keepquestioning

Eurozone ministers: What is the fuss about?

In Background on June 16, 2011 at 8:15 pm

On 14 June, the Eurozone ministers could not agree on the form of the second bail-out package for Greece. The contentious point was the role of the private investors in it. Germany insisted Greece’s lenders should swap their bonds for new ones with extended, seven-year maturities. This would allow plenty of time to the Greek government to implement the necessary reforms in order to lead the economy out of the recession and in a path of growth, which will allow it to borrow from the markets.

This was not accepted by the European Central Bank, the European Commission and France. The reason was that although Brussels would call this bond-swapping “reprofiling” of loans, the credit agencies would interpret this as a pure and simple default. The ECB, both in the words of the current President Jean-Claude Trichet as well as the likely next head of the European Central Bank, Mario Draghi, stood firmly against anything which could be seen by the markets as a default. It claims this would cause panic (see US 2008 collapse of Lehman Brothers) and have serious repercussions for European banks. On 15 June (day of general strike in Greece), Moody’s announced that it might review the ratings of France’s three largest banks (BNP Paribas, Societe Generale and Credit Agricole) because of their exposure to Greek debt.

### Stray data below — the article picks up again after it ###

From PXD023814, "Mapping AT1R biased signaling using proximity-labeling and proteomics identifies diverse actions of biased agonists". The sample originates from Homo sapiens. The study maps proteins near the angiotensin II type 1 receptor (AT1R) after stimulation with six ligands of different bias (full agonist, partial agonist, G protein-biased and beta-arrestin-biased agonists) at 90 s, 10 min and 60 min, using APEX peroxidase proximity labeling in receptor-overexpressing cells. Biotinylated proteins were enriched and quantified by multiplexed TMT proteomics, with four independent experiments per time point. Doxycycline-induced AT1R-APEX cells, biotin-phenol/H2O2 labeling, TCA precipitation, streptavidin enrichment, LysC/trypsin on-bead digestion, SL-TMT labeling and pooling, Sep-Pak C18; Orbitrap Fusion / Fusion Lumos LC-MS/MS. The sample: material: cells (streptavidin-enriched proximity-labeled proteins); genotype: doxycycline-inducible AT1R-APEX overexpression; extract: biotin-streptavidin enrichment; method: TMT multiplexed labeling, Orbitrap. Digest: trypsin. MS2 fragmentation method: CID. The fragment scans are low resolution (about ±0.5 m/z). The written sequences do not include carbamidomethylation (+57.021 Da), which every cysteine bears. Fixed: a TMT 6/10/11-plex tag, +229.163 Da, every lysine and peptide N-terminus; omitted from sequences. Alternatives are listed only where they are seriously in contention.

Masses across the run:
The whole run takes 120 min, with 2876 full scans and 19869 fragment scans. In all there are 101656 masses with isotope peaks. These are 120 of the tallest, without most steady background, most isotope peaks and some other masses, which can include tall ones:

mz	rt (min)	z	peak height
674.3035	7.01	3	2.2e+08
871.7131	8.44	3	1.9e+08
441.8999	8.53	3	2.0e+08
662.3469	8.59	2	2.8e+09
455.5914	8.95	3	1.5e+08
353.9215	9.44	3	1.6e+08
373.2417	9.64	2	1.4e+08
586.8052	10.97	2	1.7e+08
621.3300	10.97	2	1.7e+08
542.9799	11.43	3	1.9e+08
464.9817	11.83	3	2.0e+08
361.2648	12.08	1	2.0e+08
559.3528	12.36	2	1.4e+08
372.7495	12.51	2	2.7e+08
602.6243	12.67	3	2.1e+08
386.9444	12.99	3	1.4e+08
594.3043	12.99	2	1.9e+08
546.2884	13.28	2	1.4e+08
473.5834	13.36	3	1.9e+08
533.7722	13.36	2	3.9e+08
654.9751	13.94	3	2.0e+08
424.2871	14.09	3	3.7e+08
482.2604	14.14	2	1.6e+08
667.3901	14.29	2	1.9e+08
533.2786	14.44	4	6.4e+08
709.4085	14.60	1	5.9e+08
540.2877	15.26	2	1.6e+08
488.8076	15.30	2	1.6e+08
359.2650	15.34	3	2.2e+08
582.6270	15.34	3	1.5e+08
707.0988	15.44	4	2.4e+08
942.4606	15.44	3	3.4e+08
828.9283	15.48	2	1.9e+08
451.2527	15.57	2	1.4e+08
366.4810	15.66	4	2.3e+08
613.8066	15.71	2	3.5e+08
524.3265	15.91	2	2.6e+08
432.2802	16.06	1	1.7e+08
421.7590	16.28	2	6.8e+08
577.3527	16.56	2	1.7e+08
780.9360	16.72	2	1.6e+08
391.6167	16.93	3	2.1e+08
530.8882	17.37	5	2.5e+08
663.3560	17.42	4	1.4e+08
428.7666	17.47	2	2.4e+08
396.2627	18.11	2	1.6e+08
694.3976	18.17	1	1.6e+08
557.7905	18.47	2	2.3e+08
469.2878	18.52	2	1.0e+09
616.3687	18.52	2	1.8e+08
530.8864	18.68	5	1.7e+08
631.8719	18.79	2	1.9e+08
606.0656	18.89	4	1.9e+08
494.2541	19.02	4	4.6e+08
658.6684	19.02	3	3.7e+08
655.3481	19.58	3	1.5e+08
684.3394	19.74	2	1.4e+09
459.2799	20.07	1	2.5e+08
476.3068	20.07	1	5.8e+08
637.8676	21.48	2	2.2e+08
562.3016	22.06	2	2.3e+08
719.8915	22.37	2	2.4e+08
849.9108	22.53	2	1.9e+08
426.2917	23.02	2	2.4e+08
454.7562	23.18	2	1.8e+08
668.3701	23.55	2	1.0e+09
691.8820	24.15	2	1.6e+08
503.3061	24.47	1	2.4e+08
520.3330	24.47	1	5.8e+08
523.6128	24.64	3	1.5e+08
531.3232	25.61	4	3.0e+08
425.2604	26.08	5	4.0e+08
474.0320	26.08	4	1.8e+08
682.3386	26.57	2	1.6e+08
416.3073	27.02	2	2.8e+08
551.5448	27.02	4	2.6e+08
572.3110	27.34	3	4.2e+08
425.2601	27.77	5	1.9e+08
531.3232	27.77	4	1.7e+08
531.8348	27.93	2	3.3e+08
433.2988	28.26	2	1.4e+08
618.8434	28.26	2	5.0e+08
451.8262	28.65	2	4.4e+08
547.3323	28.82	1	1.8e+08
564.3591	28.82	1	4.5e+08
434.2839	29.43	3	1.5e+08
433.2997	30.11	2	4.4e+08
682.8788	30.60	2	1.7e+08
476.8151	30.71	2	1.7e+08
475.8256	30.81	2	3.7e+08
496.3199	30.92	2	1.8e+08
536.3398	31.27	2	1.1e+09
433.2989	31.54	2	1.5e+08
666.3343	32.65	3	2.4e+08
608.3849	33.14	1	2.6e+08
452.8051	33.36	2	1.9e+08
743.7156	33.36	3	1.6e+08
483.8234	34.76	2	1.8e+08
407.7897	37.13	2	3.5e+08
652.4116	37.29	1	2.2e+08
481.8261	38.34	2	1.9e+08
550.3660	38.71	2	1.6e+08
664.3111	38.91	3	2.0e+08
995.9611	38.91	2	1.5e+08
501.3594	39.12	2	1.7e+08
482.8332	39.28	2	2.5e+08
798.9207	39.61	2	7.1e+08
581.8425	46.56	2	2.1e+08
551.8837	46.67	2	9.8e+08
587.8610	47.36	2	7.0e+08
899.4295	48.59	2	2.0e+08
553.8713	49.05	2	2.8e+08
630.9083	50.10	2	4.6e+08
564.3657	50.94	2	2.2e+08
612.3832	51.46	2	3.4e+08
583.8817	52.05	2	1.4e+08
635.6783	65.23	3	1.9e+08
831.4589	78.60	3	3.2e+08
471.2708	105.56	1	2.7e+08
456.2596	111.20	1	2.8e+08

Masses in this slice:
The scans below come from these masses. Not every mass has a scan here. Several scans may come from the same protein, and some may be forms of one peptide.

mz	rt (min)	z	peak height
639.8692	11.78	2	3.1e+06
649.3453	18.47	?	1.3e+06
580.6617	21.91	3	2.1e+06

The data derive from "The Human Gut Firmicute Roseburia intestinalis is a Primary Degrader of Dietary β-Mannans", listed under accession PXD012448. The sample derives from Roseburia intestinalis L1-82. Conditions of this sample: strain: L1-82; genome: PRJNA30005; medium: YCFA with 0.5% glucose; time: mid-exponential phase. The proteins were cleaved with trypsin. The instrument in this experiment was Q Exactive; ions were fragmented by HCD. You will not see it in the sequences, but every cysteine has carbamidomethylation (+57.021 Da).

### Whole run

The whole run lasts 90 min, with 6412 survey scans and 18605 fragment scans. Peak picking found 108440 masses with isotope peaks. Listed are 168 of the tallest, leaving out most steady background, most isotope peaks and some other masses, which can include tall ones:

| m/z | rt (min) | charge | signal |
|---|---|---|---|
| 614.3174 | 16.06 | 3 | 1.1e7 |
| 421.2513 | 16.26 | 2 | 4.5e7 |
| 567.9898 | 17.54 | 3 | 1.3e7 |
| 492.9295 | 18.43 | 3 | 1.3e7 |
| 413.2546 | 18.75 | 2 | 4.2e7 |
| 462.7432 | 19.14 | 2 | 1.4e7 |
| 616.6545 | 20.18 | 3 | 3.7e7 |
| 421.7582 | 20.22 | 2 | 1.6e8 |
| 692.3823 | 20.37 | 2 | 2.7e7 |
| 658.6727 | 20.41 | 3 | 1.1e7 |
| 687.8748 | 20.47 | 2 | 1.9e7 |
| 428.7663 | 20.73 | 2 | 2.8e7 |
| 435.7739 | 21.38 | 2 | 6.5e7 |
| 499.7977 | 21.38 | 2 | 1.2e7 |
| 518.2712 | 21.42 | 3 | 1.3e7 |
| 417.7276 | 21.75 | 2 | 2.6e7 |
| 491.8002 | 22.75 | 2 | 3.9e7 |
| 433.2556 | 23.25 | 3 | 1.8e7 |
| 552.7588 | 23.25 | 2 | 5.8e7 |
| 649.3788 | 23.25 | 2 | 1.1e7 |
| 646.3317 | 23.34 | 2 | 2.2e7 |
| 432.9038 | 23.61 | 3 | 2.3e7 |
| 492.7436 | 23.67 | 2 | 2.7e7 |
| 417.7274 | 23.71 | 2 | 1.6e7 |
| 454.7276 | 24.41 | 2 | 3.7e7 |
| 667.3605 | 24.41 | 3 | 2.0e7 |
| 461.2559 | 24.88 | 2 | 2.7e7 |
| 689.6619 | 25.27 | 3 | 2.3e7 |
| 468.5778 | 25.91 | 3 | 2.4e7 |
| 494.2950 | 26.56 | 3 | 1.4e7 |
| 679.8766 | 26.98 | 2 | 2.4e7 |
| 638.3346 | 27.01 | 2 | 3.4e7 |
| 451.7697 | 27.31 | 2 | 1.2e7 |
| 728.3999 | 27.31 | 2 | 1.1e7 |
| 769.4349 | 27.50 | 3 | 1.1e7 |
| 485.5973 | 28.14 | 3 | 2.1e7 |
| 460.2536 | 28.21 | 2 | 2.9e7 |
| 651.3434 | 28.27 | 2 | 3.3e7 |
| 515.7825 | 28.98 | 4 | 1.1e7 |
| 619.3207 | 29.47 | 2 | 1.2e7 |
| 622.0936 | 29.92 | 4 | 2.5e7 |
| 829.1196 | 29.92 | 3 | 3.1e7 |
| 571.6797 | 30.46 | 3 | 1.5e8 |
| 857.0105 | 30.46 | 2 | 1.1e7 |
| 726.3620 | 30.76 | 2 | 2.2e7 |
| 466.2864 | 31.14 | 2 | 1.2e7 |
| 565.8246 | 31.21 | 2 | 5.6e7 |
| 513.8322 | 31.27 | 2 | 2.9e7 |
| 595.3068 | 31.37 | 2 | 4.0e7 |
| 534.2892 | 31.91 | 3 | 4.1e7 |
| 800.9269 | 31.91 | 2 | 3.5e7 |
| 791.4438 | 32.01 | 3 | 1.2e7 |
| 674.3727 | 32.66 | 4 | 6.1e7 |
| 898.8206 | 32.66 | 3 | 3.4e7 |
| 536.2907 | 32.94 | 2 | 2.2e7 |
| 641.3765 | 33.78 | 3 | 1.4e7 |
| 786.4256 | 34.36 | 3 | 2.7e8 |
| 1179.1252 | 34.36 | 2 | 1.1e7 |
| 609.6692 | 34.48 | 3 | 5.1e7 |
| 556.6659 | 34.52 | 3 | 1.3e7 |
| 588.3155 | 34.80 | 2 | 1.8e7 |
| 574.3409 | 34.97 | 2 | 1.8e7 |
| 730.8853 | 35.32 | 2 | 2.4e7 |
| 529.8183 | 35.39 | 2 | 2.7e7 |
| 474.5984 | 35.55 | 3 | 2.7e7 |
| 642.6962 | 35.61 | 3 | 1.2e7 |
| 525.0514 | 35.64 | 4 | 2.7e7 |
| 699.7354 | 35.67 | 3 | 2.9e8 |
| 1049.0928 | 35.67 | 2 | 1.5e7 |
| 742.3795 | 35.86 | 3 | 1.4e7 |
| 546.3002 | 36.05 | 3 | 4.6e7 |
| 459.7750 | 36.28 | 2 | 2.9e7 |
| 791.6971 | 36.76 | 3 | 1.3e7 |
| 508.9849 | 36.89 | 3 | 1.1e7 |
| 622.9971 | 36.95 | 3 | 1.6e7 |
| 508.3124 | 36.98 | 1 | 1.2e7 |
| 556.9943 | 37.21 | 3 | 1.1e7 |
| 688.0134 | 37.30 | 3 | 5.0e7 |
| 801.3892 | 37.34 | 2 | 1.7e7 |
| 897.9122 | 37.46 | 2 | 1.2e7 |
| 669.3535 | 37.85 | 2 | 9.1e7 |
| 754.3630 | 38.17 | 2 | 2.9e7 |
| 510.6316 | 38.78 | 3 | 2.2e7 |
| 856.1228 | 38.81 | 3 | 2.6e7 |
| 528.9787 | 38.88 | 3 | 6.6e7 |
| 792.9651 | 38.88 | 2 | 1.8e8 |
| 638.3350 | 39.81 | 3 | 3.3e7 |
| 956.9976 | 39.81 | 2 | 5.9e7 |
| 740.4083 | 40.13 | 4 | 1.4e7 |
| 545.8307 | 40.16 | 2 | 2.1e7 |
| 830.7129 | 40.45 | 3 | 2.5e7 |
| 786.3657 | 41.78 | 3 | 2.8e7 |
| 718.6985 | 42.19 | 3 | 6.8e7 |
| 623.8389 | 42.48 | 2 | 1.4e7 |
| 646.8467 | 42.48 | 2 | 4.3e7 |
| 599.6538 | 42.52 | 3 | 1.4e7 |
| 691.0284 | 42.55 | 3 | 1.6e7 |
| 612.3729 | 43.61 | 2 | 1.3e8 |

Instead the ECB was promoting the so-called “Vienna initiative”. This is an agreement which had taken place in order to contain the debt crisis in Eastern Europe in 2009. In effect, foreign banks had agreed not to cut their exposure to the region and run, and thus there was no spread of the  financial contagion in Central and Eastern Europe. In this scenario, any bond-swapping is purely voluntary.

The agreement among Eurozone ministers is now on the way. This was partly facilitated by the IMF’s decision to give the next payment of Greek aid of €12 billion on 29 June, on the basis of a “promise of future EU funding rather than any concrete commitments” (BBC news).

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